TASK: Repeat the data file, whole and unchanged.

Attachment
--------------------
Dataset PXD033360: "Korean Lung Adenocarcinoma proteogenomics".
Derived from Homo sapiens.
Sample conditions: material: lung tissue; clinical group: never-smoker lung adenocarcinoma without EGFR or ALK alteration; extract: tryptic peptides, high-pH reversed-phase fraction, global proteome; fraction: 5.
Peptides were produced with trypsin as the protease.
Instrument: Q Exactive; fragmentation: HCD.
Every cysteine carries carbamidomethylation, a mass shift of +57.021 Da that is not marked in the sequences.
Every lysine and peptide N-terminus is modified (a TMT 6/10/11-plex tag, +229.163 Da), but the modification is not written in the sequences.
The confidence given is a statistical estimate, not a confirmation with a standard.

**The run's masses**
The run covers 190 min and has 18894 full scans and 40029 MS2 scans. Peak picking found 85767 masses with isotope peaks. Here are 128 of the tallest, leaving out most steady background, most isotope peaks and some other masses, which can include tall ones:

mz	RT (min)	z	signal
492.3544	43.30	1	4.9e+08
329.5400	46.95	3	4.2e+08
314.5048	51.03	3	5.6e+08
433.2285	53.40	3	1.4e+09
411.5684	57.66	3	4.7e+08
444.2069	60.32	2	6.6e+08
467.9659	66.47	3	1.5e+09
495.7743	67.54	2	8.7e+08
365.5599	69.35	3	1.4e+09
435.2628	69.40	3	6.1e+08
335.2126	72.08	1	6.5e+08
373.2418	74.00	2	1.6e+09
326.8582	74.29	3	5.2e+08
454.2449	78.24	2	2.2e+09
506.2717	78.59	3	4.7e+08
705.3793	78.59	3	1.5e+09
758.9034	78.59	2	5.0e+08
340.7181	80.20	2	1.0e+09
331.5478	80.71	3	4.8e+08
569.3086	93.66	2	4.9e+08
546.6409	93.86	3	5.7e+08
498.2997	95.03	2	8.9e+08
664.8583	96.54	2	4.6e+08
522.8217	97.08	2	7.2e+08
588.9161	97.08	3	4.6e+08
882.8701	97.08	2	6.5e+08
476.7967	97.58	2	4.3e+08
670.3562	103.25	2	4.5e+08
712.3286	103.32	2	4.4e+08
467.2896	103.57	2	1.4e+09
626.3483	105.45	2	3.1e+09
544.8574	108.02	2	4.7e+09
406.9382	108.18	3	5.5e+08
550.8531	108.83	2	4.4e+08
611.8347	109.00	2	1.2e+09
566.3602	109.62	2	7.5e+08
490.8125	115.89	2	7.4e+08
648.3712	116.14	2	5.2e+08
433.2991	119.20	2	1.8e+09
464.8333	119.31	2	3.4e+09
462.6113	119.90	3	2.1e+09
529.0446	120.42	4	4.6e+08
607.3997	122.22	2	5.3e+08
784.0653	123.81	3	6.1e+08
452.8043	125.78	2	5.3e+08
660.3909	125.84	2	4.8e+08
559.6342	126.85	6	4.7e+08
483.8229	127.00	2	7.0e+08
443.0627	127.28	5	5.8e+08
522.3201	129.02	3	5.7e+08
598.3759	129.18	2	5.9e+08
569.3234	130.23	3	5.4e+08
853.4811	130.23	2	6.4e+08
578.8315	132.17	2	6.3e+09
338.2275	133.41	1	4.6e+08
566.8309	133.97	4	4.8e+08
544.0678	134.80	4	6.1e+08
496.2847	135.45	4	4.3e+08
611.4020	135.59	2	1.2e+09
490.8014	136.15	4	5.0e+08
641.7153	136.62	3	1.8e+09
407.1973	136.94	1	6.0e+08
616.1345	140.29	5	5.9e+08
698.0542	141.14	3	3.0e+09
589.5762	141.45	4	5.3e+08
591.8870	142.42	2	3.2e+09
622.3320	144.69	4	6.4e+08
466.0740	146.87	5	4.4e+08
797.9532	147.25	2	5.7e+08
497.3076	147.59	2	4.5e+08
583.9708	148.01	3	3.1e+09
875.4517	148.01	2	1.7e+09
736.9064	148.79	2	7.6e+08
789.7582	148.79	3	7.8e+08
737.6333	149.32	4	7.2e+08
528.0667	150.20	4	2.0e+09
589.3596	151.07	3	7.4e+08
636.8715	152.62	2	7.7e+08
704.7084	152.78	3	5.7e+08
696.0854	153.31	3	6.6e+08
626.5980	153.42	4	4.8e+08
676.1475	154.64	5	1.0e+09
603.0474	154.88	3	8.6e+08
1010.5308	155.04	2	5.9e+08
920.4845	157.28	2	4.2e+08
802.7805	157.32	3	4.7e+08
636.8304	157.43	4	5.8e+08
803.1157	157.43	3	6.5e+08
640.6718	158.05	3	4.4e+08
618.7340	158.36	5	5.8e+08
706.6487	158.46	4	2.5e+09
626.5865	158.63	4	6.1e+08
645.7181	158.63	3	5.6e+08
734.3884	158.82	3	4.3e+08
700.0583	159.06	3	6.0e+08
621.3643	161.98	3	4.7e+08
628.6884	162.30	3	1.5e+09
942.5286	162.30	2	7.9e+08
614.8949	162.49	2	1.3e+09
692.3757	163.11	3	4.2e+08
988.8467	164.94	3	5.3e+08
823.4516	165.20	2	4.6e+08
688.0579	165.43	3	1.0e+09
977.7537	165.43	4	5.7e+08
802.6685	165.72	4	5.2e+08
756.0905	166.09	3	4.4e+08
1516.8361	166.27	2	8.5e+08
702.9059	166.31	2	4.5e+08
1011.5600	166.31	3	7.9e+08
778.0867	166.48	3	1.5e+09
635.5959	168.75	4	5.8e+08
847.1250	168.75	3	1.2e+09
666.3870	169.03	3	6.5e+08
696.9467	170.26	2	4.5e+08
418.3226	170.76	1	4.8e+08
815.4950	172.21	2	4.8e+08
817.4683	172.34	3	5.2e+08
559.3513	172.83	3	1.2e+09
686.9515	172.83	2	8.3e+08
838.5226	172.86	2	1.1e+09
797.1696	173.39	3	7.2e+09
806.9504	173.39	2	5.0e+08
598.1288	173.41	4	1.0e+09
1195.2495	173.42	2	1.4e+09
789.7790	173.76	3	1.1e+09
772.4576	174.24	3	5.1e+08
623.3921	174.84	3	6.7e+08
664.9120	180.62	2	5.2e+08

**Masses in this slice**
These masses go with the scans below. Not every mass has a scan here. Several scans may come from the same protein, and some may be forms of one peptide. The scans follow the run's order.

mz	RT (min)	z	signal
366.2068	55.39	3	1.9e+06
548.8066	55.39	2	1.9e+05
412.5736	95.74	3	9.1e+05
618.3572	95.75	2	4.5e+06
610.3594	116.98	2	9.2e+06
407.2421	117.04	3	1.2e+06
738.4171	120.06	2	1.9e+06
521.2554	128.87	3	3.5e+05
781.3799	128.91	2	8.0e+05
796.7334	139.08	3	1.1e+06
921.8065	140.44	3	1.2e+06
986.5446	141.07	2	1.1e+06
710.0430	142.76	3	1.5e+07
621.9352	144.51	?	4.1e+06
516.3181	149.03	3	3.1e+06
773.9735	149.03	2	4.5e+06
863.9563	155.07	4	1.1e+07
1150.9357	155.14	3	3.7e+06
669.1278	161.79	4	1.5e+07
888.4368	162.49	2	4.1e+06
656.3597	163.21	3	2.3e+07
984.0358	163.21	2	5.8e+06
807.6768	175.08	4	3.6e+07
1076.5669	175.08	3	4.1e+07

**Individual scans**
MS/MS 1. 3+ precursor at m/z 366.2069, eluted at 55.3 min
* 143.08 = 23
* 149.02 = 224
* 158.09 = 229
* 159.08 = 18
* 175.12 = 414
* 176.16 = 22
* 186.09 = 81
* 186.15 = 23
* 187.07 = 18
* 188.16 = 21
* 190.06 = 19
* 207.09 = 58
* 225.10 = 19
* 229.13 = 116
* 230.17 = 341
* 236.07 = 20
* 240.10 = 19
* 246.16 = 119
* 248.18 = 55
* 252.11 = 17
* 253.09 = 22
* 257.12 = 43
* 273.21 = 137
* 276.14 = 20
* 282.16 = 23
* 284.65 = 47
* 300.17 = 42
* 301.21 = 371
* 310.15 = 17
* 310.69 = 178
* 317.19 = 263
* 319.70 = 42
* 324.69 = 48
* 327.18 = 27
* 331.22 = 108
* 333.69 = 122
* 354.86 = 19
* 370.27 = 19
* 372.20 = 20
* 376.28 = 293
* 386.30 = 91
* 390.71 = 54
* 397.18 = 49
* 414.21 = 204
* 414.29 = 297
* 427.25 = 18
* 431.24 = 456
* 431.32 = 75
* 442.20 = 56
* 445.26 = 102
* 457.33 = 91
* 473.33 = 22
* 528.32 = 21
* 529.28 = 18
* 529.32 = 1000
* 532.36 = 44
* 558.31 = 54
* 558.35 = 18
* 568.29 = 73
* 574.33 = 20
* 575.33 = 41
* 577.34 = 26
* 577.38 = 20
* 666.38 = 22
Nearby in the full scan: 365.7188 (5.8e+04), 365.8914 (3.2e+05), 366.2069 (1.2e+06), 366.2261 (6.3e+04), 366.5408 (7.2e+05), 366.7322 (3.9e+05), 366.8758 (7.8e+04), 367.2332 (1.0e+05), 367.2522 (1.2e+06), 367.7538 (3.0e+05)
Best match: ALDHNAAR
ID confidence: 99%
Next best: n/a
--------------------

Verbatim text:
Dataset PXD033360: "Korean Lung Adenocarcinoma proteogenomics".
Derived from Homo sapiens.
Sample conditions: material: lung tissue; clinical group: never-smoker lung adenocarcinoma without EGFR or ALK alteration; extract: tryptic peptides, high-pH reversed-phase fraction, global proteome; fraction: 5.
Peptides were produced with trypsin as the protease.
Instrument: Q Exactive; fragmentation: HCD.
Every cysteine carries carbamidomethylation, a mass shift of +57.021 Da that is not marked in the sequences.
Every lysine and peptide N-terminus is modified (a TMT 6/10/11-plex tag, +229.163 Da), but the modification is not written in the sequences.
The confidence given is a statistical estimate, not a confirmation with a standard.

**The run's masses**
The run covers 190 min and has 18894 full scans and 40029 MS2 scans. Peak picking found 85767 masses with isotope peaks. Here are 128 of the tallest, leaving out most steady background, most isotope peaks and some other masses, which can include tall ones:

mz	RT (min)	z	signal
492.3544	43.30	1	4.9e+08
329.5400	46.95	3	4.2e+08
314.5048	51.03	3	5.6e+08
433.2285	53.40	3	1.4e+09
411.5684	57.66	3	4.7e+08
444.2069	60.32	2	6.6e+08
467.9659	66.47	3	1.5e+09
495.7743	67.54	2	8.7e+08
365.5599	69.35	3	1.4e+09
435.2628	69.40	3	6.1e+08
335.2126	72.08	1	6.5e+08
373.2418	74.00	2	1.6e+09
326.8582	74.29	3	5.2e+08
454.2449	78.24	2	2.2e+09
506.2717	78.59	3	4.7e+08
705.3793	78.59	3	1.5e+09
758.9034	78.59	2	5.0e+08
340.7181	80.20	2	1.0e+09
331.5478	80.71	3	4.8e+08
569.3086	93.66	2	4.9e+08
546.6409	93.86	3	5.7e+08
498.2997	95.03	2	8.9e+08
664.8583	96.54	2	4.6e+08
522.8217	97.08	2	7.2e+08
588.9161	97.08	3	4.6e+08
882.8701	97.08	2	6.5e+08
476.7967	97.58	2	4.3e+08
670.3562	103.25	2	4.5e+08
712.3286	103.32	2	4.4e+08
467.2896	103.57	2	1.4e+09
626.3483	105.45	2	3.1e+09
544.8574	108.02	2	4.7e+09
406.9382	108.18	3	5.5e+08
550.8531	108.83	2	4.4e+08
611.8347	109.00	2	1.2e+09
566.3602	109.62	2	7.5e+08
490.8125	115.89	2	7.4e+08
648.3712	116.14	2	5.2e+08
433.2991	119.20	2	1.8e+09
464.8333	119.31	2	3.4e+09
462.6113	119.90	3	2.1e+09
529.0446	120.42	4	4.6e+08
607.3997	122.22	2	5.3e+08
784.0653	123.81	3	6.1e+08
452.8043	125.78	2	5.3e+08
660.3909	125.84	2	4.8e+08
559.6342	126.85	6	4.7e+08
483.8229	127.00	2	7.0e+08
443.0627	127.28	5	5.8e+08
522.3201	129.02	3	5.7e+08
598.3759	129.18	2	5.9e+08
569.3234	130.23	3	5.4e+08
853.4811	130.23	2	6.4e+08
578.8315	132.17	2	6.3e+09
338.2275	133.41	1	4.6e+08
566.8309	133.97	4	4.8e+08
544.0678	134.80	4	6.1e+08
496.2847	135.45	4	4.3e+08
611.4020	135.59	2	1.2e+09
490.8014	136.15	4	5.0e+08
641.7153	136.62	3	1.8e+09
407.1973	136.94	1	6.0e+08
616.1345	140.29	5	5.9e+08
698.0542	141.14	3	3.0e+09
589.5762	141.45	4	5.3e+08
591.8870	142.42	2	3.2e+09
622.3320	144.69	4	6.4e+08
466.0740	146.87	5	4.4e+08
797.9532	147.25	2	5.7e+08
497.3076	147.59	2	4.5e+08
583.9708	148.01	3	3.1e+09
875.4517	148.01	2	1.7e+09
736.9064	148.79	2	7.6e+08
789.7582	148.79	3	7.8e+08
737.6333	149.32	4	7.2e+08
528.0667	150.20	4	2.0e+09
589.3596	151.07	3	7.4e+08
636.8715	152.62	2	7.7e+08
704.7084	152.78	3	5.7e+08
696.0854	153.31	3	6.6e+08
626.5980	153.42	4	4.8e+08
676.1475	154.64	5	1.0e+09
603.0474	154.88	3	8.6e+08
1010.5308	155.04	2	5.9e+08
920.4845	157.28	2	4.2e+08
802.7805	157.32	3	4.7e+08
636.8304	157.43	4	5.8e+08
803.1157	157.43	3	6.5e+08
640.6718	158.05	3	4.4e+08
618.7340	158.36	5	5.8e+08
706.6487	158.46	4	2.5e+09
626.5865	158.63	4	6.1e+08
645.7181	158.63	3	5.6e+08
734.3884	158.82	3	4.3e+08
700.0583	159.06	3	6.0e+08
621.3643	161.98	3	4.7e+08
628.6884	162.30	3	1.5e+09
942.5286	162.30	2	7.9e+08
614.8949	162.49	2	1.3e+09
692.3757	163.11	3	4.2e+08
988.8467	164.94	3	5.3e+08
823.4516	165.20	2	4.6e+08
688.0579	165.43	3	1.0e+09
977.7537	165.43	4	5.7e+08
802.6685	165.72	4	5.2e+08
756.0905	166.09	3	4.4e+08
1516.8361	166.27	2	8.5e+08
702.9059	166.31	2	4.5e+08
1011.5600	166.31	3	7.9e+08
778.0867	166.48	3	1.5e+09
635.5959	168.75	4	5.8e+08
847.1250	168.75	3	1.2e+09
666.3870	169.03	3	6.5e+08
696.9467	170.26	2	4.5e+08
418.3226	170.76	1	4.8e+08
815.4950	172.21	2	4.8e+08
817.4683	172.34	3	5.2e+08
559.3513	172.83	3	1.2e+09
686.9515	172.83	2	8.3e+08
838.5226	172.86	2	1.1e+09
797.1696	173.39	3	7.2e+09
806.9504	173.39	2	5.0e+08
598.1288	173.41	4	1.0e+09
1195.2495	173.42	2	1.4e+09
789.7790	173.76	3	1.1e+09
772.4576	174.24	3	5.1e+08
623.3921	174.84	3	6.7e+08
664.9120	180.62	2	5.2e+08

**Masses in this slice**
These masses go with the scans below. Not every mass has a scan here. Several scans may come from the same protein, and some may be forms of one peptide. The scans follow the run's order.

mz	RT (min)	z	signal
366.2068	55.39	3	1.9e+06
548.8066	55.39	2	1.9e+05
412.5736	95.74	3	9.1e+05
618.3572	95.75	2	4.5e+06
610.3594	116.98	2	9.2e+06
407.2421	117.04	3	1.2e+06
738.4171	120.06	2	1.9e+06
521.2554	128.87	3	3.5e+05
781.3799	128.91	2	8.0e+05
796.7334	139.08	3	1.1e+06
921.8065	140.44	3	1.2e+06
986.5446	141.07	2	1.1e+06
710.0430	142.76	3	1.5e+07
621.9352	144.51	?	4.1e+06
516.3181	149.03	3	3.1e+06
773.9735	149.03	2	4.5e+06
863.9563	155.07	4	1.1e+07
1150.9357	155.14	3	3.7e+06
669.1278	161.79	4	1.5e+07
888.4368	162.49	2	4.1e+06
656.3597	163.21	3	2.3e+07
984.0358	163.21	2	5.8e+06
807.6768	175.08	4	3.6e+07
1076.5669	175.08	3	4.1e+07

**Individual scans**
MS/MS 1. 3+ precursor at m/z 366.2069, eluted at 55.3 min
* 143.08 = 23
* 149.02 = 224
* 158.09 = 229
* 159.08 = 18
* 175.12 = 414
* 176.16 = 22
* 186.09 = 81
* 186.15 = 23
* 187.07 = 18
* 188.16 = 21
* 190.06 = 19
* 207.09 = 58
* 225.10 = 19
* 229.13 = 116
* 230.17 = 341
* 236.07 = 20
* 240.10 = 19
* 246.16 = 119
* 248.18 = 55
* 252.11 = 17
* 253.09 = 22
* 257.12 = 43
* 273.21 = 137
* 276.14 = 20
* 282.16 = 23
* 284.65 = 47
* 300.17 = 42
* 301.21 = 371
* 310.15 = 17
* 310.69 = 178
* 317.19 = 263
* 319.70 = 42
* 324.69 = 48
* 327.18 = 27
* 331.22 = 108
* 333.69 = 122
* 354.86 = 19
* 370.27 = 19
* 372.20 = 20
* 376.28 = 293
* 386.30 = 91
* 390.71 = 54
* 397.18 = 49
* 414.21 = 204
* 414.29 = 297
* 427.25 = 18
* 431.24 = 456
* 431.32 = 75
* 442.20 = 56
* 445.26 = 102
* 457.33 = 91
* 473.33 = 22
* 528.32 = 21
* 529.28 = 18
* 529.32 = 1000
* 532.36 = 44
* 558.31 = 54
* 558.35 = 18
* 568.29 = 73
* 574.33 = 20
* 575.33 = 41
* 577.34 = 26
* 577.38 = 20
* 666.38 = 22
Nearby in the full scan: 365.7188 (5.8e+04), 365.8914 (3.2e+05), 366.2069 (1.2e+06), 366.2261 (6.3e+04), 366.5408 (7.2e+05), 366.7322 (3.9e+05), 366.8758 (7.8e+04), 367.2332 (1.0e+05), 367.2522 (1.2e+06), 367.7538 (3.0e+05)
Best match: ALDHNAAR
ID confidence: 99%
Next best: n/a